May 4, 2022 Topcoder Challenge Finds Two New Comets For NASA
Topcoder members recently participated in a data science challenge conducted by NASA. The Comet Detection Marathon Match Challenge, conducted on behalf of NASA SOHO/ESA, aimed to develop artificial intelligence and machine learning (AI/ML) algorithms capable of detecting comets that reflect minimal light. These “category C” comments are very dim—and hard to detect with the human eye. Enter Topcoder’s Data Science community.
ABOUT THE NASA SOHO COMET SEARCH CHALLENGE
Using Solar Heliophysics Observatory (SOHO) mission open-science data, members created novel AI/ML approaches to find previously overlooked comets with as few false positives as possible. The data set members used came from SOHO’s C2 telescope and comprised approximately 36,000 images spread across 2,950 comet observations. The Topcoder challenge ran for four weeks, drew 596 registrants from 73 countries, and found two previously undetected comets!
The winning algorithms will be utilized by NASA’s Solar and Heliospheric Observatory (SOHO) satellite to improve comet detection and the discovery of non-group comets. In addition to prize money, the winning participants earned discovery credit for the comets they found.
THE POWER OF MANY MINDS FOR DATA SCIENCE INNOVATION
What’s cooler than helping NASA find comets? The different ways members in our Data Science community attacked the problem. Over the past few years, most image processing challenges at Topcoder have been won by deep learning: throwing well-designed neural network architectures at the problem and letting it figure out the solution.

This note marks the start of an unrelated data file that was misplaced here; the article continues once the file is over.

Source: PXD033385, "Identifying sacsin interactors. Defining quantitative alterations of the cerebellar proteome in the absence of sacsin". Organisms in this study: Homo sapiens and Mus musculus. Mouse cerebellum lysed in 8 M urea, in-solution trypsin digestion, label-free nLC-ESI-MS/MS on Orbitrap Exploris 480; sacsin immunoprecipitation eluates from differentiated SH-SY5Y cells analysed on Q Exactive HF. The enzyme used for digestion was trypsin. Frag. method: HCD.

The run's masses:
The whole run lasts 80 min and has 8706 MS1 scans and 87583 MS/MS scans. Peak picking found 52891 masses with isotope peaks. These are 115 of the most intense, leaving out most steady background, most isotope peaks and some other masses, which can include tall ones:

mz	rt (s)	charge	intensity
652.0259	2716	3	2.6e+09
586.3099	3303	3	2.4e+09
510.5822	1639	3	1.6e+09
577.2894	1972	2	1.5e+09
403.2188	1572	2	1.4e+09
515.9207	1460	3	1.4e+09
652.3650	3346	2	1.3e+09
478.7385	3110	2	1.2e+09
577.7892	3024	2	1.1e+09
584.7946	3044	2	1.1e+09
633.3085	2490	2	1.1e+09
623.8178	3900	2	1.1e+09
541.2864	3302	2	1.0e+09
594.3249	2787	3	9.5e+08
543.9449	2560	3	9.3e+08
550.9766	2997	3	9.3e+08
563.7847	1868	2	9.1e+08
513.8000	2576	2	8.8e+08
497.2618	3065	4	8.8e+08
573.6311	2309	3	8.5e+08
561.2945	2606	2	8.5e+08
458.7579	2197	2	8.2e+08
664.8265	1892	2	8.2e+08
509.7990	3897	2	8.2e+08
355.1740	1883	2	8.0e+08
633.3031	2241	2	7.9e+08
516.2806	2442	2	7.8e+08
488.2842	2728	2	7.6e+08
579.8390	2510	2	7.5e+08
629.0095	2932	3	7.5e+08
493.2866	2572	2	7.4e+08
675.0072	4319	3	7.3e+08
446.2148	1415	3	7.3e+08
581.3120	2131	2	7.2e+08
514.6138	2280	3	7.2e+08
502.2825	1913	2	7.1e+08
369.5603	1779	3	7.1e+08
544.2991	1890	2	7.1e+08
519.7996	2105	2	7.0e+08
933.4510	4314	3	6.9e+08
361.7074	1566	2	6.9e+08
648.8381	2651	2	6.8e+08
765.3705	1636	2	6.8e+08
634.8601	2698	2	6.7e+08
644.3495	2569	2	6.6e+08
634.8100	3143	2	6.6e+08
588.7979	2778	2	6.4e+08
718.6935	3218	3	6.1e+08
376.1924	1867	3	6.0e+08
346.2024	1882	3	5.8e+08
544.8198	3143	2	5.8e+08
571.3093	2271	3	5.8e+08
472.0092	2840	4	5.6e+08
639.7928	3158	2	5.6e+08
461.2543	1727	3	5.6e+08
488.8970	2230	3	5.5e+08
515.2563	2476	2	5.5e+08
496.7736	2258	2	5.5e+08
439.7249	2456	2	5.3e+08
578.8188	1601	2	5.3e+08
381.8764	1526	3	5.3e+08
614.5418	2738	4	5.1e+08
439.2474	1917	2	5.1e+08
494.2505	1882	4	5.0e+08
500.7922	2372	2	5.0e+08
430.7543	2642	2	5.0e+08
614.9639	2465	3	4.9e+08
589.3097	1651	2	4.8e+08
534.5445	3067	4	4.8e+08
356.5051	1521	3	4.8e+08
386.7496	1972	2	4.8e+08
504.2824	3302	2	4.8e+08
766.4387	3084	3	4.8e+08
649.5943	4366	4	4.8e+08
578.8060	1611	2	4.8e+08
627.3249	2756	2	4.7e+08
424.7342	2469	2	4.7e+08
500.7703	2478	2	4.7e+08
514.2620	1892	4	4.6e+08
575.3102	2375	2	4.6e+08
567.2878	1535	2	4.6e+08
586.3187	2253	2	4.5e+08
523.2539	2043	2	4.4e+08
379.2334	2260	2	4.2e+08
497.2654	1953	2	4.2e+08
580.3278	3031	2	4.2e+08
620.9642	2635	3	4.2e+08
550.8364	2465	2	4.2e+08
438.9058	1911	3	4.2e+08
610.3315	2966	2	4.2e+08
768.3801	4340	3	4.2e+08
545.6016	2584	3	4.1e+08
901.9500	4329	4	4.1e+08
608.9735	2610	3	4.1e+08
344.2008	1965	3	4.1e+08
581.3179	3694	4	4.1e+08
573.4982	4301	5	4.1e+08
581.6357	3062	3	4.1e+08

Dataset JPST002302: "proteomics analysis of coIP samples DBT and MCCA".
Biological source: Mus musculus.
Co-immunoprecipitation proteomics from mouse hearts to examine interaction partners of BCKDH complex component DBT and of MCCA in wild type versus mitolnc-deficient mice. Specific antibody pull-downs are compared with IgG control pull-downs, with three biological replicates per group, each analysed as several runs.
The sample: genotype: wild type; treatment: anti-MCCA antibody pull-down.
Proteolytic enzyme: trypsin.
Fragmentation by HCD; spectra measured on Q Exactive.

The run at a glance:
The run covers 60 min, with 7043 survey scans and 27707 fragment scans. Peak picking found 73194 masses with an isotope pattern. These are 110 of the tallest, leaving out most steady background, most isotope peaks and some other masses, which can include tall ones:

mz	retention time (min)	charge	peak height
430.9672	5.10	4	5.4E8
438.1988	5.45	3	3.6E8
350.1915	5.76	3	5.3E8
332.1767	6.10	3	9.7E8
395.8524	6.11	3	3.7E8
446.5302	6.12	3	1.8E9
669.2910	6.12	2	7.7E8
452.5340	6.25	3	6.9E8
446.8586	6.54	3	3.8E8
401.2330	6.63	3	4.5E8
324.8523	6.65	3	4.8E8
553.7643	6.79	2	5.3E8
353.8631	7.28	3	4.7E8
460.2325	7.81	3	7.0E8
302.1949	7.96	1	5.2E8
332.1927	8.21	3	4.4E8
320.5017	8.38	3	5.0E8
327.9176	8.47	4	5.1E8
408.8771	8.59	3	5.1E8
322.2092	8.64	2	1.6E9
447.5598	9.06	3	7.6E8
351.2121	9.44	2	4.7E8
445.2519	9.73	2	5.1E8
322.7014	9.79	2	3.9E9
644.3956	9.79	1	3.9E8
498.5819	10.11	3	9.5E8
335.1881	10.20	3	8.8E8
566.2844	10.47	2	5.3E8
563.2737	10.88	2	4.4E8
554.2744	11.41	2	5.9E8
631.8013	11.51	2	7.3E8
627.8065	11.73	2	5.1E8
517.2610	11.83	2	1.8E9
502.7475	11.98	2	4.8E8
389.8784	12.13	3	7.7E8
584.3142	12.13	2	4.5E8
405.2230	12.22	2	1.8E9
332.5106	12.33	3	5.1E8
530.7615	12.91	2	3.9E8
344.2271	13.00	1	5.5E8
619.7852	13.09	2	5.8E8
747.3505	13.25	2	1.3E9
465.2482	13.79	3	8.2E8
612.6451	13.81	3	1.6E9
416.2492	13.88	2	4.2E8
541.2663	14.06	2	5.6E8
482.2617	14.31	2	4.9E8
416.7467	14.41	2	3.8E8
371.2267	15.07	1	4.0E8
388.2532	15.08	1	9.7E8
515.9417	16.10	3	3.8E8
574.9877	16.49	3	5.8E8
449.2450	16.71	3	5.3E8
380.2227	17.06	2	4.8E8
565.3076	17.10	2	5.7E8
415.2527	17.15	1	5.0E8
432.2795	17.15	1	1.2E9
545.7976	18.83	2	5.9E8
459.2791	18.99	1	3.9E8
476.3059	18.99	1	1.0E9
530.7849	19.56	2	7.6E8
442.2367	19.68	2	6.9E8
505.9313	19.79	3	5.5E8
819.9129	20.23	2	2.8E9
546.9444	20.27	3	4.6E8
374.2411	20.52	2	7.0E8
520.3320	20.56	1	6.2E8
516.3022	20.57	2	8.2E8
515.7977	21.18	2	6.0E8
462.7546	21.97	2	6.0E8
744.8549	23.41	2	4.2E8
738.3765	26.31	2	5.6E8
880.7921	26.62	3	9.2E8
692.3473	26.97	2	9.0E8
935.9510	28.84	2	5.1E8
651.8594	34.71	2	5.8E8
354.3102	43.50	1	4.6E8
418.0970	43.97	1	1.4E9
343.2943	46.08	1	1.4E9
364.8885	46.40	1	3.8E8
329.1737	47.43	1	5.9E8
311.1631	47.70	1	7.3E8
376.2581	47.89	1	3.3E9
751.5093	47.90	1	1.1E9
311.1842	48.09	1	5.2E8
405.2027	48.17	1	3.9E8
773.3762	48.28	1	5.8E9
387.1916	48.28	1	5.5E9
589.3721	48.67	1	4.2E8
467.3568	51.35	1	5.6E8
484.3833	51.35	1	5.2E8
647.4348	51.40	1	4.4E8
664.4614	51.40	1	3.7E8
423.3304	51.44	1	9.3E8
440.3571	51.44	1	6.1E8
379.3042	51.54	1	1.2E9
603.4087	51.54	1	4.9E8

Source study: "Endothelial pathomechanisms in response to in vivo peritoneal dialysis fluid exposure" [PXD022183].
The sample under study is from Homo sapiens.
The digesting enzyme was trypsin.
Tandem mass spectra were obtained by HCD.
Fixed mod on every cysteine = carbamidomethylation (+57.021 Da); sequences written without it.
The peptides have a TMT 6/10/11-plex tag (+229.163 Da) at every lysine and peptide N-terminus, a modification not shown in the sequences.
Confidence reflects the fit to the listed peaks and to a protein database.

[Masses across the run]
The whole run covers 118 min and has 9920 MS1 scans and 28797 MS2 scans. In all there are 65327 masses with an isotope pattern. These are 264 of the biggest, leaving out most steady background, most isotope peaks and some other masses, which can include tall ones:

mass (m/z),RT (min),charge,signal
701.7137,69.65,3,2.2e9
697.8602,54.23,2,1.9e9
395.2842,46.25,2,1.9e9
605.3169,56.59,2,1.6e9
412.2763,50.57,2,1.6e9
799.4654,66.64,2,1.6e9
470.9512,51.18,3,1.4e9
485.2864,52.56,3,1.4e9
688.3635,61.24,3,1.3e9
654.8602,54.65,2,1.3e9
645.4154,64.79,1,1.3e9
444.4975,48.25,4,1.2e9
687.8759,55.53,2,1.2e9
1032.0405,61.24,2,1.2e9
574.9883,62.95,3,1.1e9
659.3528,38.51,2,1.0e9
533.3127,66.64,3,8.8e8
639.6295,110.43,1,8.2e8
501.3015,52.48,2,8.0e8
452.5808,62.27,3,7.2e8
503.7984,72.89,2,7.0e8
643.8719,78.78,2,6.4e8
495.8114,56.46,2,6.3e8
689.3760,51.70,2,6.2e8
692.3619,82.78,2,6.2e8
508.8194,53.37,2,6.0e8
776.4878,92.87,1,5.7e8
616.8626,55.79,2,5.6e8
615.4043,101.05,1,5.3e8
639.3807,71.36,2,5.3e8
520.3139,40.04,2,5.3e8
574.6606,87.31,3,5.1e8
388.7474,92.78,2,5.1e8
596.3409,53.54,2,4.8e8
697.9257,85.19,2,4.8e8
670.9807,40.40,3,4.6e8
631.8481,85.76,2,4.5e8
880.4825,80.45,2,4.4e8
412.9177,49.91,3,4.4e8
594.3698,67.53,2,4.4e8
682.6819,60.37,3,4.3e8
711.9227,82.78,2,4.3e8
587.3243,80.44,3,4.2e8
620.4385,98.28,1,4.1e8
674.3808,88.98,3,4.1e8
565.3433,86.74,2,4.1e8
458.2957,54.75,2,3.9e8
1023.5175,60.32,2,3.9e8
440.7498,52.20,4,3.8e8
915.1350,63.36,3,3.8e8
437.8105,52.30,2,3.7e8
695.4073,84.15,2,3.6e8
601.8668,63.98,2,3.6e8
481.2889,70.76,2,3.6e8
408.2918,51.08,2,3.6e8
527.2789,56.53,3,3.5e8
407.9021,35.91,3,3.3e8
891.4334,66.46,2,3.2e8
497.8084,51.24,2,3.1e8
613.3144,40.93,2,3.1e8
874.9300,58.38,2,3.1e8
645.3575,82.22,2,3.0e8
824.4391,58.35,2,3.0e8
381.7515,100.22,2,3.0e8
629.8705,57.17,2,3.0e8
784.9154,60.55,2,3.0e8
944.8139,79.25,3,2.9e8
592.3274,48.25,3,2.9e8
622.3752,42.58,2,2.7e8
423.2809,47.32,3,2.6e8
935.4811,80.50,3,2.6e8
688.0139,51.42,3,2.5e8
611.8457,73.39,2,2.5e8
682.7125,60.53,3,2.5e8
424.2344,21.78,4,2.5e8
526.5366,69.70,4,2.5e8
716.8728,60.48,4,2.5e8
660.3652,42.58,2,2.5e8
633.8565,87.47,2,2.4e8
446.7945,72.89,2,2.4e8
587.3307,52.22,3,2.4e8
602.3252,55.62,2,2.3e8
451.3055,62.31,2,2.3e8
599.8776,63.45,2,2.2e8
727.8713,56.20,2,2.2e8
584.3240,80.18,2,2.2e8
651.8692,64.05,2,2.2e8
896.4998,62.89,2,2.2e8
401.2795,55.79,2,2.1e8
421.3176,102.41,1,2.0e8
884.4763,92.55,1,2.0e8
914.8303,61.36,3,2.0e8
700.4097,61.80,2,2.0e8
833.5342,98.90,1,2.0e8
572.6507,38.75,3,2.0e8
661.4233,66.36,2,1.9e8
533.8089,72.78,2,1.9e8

In this challenge, the top two winners didn’t use neural networks at all. They applied domain knowledge and easy-to-understand, common-sense rules. There were neural net-based solutions as well among the top seven winners, so these two schools of data science problem-solving both provided comparable results. NASA is thrilled with the results and loves the diversity of perspectives in Topcoder’s community.
For more information about the SOHO Comet Search Challenge, the winners, and Topcoder’s data science capabilities, check out the links below:
- NASA Soho Come Search Case Study
- Challenge Microsite
- Data Science at Topcoder
- Join the Topcoder community
SOHO is a cooperative international mission between the European Space Agency (ESA) and NASA’s Goddard Space Flight Center (GSFC). SOHO’s Large Angle and Spectrometric Coronagraph, or LASCO, is an onboard instrument that provides most of the imagery, with two coronagraph telescopes designed to block direct blinding sunlight and observe the much fainter solar corona and solar outflows. As an unintended consequence of LASCO’s sensitivity, LASCO also detects large numbers of previously unknown sungrazing comets. Since it was launched in 1995, the SOHO satellite has detected more than 4,000 new comets. NASA is optimistic that the data-enhancing algorithms developed through the Marathon Match Challenge could have utility beyond comet discovery and tracking for SOHO, and that they may be applicable to coronagraph imagery on other heliophysics observatories.